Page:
well as pre-shared keys. The HMAC Key-id field is opaque, i.e., it well as pre-shared keys. The HMAC Key-id field is opaque, i.e., it
has neither syntax nor semantic. Having an HMAC Key-id field allows has neither syntax nor semantic. Having an HMAC Key-id field allows
for pre-shared key roll-over when two pre-shared keys are supported for pre-shared key roll-over when two pre-shared keys are supported
for a while when GUE endpoints converge to a fresher pre-shared key. for a while when GUE endpoints converge to a fresher pre-shared key.
A portion of the GUE payload MAY be included in the HMAC calculation.
The payload coverage is indicated in the option in the payload offset
and payload length fields. If no payload data is included in the HMAC
then the payload length field is set to zero. On reception, if the
sum of the payload offset and the payload length is greater than the
total length of the payload, then the packet MUST be dropped.
4.4.2. Selecting a hash algorithm 4.4.2. Selecting a hash algorithm
The HMAC field in the HMAC option is 256 bit wide. Therefore, the The HMAC field in the HMAC option is 256 bit wide. Therefore, the
HMAC MUST be based on a hash function whose output is at least 256 HMAC MUST be based on a hash function whose output is at least 256
bits. If the output of the hash function is 256 bits, then this bits. If the output of the hash function is 256 bits, then this
output is simply inserted in the HMAC field. If the output of the output is simply inserted in the HMAC field. If the output of the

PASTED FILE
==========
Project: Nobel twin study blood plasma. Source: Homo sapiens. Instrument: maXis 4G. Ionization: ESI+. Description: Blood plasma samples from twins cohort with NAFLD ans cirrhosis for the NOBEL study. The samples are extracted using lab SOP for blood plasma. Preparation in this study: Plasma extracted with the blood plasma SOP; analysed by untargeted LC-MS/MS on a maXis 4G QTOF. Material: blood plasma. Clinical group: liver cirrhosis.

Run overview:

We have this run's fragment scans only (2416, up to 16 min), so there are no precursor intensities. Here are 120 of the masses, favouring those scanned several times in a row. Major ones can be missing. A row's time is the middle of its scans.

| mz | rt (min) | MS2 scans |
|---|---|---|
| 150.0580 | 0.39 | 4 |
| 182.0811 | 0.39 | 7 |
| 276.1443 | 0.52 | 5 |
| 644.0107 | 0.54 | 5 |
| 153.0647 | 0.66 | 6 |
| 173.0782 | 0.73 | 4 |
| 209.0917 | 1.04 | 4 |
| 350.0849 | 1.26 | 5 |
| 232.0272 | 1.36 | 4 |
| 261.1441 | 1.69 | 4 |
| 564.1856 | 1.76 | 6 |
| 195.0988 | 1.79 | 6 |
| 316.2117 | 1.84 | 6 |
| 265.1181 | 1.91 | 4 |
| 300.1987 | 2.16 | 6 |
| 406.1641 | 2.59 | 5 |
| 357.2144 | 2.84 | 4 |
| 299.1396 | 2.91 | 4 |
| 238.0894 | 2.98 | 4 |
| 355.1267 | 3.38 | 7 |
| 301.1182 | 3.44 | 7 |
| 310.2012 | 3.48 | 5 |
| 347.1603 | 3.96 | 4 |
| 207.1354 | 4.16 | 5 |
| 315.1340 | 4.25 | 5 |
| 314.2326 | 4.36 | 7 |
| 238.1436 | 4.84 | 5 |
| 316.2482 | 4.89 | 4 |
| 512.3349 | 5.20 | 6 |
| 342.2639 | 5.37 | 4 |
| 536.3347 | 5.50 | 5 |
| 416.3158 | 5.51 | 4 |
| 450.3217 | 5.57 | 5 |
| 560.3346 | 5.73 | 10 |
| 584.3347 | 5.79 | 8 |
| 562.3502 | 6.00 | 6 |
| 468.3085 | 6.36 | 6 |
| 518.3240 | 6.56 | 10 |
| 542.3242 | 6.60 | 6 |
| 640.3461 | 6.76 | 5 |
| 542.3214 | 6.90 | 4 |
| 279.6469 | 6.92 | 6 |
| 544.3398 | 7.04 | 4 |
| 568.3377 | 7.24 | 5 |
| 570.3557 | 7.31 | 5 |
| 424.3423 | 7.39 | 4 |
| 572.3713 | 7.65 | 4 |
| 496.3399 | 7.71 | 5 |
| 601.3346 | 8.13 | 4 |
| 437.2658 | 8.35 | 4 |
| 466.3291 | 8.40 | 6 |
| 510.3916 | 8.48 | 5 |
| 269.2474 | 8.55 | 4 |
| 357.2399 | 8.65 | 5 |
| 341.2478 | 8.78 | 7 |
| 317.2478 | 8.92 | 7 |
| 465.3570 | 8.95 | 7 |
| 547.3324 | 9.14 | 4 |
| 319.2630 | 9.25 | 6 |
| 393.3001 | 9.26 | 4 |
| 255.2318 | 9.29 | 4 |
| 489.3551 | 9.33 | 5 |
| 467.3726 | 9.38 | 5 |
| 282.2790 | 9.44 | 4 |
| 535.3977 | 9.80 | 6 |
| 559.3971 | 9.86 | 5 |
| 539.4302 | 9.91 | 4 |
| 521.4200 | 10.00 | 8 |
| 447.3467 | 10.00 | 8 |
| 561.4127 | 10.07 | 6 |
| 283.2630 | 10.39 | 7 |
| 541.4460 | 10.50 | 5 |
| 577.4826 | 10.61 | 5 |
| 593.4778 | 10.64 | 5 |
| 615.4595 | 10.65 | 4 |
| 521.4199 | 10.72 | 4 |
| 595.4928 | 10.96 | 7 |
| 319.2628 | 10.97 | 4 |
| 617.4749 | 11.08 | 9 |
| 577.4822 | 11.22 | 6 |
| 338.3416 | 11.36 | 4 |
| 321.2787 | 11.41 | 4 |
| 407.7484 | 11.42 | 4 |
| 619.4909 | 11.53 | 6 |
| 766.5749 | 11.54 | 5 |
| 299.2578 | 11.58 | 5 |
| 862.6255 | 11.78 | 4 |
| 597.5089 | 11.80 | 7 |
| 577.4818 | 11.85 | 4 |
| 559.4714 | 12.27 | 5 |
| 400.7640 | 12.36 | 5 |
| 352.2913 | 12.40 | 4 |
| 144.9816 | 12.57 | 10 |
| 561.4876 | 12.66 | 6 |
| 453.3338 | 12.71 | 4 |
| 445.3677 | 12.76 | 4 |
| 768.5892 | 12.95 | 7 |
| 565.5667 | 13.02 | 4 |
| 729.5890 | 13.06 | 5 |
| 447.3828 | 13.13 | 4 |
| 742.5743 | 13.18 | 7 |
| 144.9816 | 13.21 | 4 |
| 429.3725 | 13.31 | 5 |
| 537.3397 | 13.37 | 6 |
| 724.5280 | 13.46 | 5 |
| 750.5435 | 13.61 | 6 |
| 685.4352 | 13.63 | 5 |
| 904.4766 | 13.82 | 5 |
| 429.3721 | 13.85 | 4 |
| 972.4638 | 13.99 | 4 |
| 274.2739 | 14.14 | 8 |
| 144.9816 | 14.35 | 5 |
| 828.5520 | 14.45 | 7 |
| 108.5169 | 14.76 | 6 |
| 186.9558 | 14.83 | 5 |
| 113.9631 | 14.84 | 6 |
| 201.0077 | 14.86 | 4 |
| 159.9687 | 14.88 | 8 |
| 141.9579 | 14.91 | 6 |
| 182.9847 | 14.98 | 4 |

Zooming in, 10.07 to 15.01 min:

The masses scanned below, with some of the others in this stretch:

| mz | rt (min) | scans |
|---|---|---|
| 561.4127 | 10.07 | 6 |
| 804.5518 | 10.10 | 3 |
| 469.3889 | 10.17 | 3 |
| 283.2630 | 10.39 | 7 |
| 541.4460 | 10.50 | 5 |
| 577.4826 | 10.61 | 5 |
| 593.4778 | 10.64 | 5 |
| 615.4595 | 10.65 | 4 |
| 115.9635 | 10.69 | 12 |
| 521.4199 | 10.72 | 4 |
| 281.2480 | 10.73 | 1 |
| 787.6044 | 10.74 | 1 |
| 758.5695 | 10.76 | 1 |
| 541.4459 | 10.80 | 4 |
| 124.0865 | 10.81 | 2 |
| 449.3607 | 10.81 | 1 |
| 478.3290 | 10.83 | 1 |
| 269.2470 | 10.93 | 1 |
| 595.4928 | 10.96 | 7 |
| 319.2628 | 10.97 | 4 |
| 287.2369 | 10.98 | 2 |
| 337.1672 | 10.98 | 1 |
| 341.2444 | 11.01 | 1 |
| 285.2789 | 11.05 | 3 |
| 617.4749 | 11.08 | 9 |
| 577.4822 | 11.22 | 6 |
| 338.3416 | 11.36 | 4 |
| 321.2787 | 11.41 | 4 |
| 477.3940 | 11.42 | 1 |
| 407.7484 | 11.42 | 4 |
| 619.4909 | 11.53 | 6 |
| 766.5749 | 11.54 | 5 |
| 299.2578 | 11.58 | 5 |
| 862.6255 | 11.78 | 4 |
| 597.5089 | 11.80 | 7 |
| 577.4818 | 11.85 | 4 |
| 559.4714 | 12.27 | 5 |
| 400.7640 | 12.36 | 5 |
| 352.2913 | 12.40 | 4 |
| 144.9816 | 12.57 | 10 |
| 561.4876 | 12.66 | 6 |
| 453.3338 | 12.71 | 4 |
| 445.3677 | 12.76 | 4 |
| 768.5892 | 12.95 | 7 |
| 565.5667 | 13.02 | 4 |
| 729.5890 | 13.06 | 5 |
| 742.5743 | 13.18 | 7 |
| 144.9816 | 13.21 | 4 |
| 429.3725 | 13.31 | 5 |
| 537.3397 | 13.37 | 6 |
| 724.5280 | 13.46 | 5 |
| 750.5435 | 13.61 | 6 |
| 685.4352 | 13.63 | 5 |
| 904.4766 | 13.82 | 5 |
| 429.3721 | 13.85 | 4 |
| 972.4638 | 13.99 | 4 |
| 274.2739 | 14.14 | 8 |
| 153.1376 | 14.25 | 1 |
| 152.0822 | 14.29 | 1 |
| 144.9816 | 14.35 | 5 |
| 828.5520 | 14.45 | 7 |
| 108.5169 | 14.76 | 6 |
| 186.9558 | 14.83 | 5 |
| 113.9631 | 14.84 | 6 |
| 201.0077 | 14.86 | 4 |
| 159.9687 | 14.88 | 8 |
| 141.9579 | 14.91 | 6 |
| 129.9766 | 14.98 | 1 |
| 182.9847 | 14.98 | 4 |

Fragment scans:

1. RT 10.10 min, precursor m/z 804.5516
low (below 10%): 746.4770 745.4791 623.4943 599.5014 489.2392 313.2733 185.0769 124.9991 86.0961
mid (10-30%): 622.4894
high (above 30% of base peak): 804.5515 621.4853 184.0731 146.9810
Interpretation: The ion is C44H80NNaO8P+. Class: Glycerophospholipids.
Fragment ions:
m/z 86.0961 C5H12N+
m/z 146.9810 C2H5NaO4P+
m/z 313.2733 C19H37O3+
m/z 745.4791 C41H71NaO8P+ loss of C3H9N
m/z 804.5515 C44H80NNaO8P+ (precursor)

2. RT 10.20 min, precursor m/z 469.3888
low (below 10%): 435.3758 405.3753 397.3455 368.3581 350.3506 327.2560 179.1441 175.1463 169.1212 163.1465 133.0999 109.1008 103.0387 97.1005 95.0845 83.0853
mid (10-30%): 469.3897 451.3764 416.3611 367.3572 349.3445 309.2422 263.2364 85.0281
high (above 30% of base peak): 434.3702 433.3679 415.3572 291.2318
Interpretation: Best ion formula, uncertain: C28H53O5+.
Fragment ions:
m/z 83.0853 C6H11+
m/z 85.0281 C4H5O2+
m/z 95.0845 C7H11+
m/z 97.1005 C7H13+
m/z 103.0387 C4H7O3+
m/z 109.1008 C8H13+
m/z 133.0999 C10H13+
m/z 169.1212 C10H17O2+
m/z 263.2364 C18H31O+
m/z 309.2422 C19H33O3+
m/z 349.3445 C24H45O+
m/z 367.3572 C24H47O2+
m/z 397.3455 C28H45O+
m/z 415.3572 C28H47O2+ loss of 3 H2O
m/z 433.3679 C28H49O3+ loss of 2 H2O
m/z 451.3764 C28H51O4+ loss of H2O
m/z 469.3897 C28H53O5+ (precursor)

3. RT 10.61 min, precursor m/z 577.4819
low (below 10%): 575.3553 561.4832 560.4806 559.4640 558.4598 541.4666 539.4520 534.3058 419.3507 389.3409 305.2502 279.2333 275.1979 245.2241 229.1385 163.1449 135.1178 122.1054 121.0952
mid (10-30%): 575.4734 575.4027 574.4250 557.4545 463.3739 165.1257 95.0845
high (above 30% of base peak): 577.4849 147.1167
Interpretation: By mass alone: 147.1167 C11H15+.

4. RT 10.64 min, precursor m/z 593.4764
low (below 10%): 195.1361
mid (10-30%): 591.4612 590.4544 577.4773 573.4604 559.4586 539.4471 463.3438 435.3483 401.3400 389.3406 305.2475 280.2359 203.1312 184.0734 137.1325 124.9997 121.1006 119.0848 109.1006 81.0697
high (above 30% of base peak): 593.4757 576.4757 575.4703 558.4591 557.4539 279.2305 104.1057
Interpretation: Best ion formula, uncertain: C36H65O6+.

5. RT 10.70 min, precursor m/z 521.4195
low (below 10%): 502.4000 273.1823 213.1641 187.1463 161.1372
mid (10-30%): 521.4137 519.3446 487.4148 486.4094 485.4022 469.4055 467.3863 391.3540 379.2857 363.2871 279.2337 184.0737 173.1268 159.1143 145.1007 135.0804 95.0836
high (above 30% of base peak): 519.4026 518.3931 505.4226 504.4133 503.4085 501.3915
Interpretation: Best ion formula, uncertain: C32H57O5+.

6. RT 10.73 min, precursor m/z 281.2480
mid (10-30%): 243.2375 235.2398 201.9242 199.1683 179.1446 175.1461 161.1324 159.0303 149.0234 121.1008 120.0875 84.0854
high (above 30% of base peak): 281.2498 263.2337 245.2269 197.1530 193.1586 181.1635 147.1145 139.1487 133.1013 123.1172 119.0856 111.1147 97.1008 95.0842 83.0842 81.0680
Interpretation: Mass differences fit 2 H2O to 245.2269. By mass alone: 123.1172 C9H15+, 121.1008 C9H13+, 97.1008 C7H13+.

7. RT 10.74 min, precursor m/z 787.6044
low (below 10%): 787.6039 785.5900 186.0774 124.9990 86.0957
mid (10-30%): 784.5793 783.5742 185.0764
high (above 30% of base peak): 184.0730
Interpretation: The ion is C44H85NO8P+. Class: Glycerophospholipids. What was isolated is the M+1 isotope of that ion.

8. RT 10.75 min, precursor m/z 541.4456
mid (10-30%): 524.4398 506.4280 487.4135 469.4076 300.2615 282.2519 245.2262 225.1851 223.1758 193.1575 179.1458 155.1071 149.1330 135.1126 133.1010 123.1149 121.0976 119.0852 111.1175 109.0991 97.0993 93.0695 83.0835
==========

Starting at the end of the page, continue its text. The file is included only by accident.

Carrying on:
hash function is larger than 256 bits, then the output value is hash function is larger than 256 bits, then the output value is
truncated to 256 bits by taking the least-significant 256 bits and truncated to 256 bits by taking the least-significant 256 bits and
inserting them in the HMAC field. inserting them in the HMAC field.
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processed separately at tunnel end points. A GUE tunnel can use both processed separately at tunnel end points. A GUE tunnel can use both
functions or use one of them. Section 6.3 details handling for when functions or use one of them. Section 6.3 details handling for when
both are used in a packet. both are used in a packet.
5. Fragmentation option 5. Fragmentation option
The fragmentation option allows an encapsulator to perform The fragmentation option allows an encapsulator to perform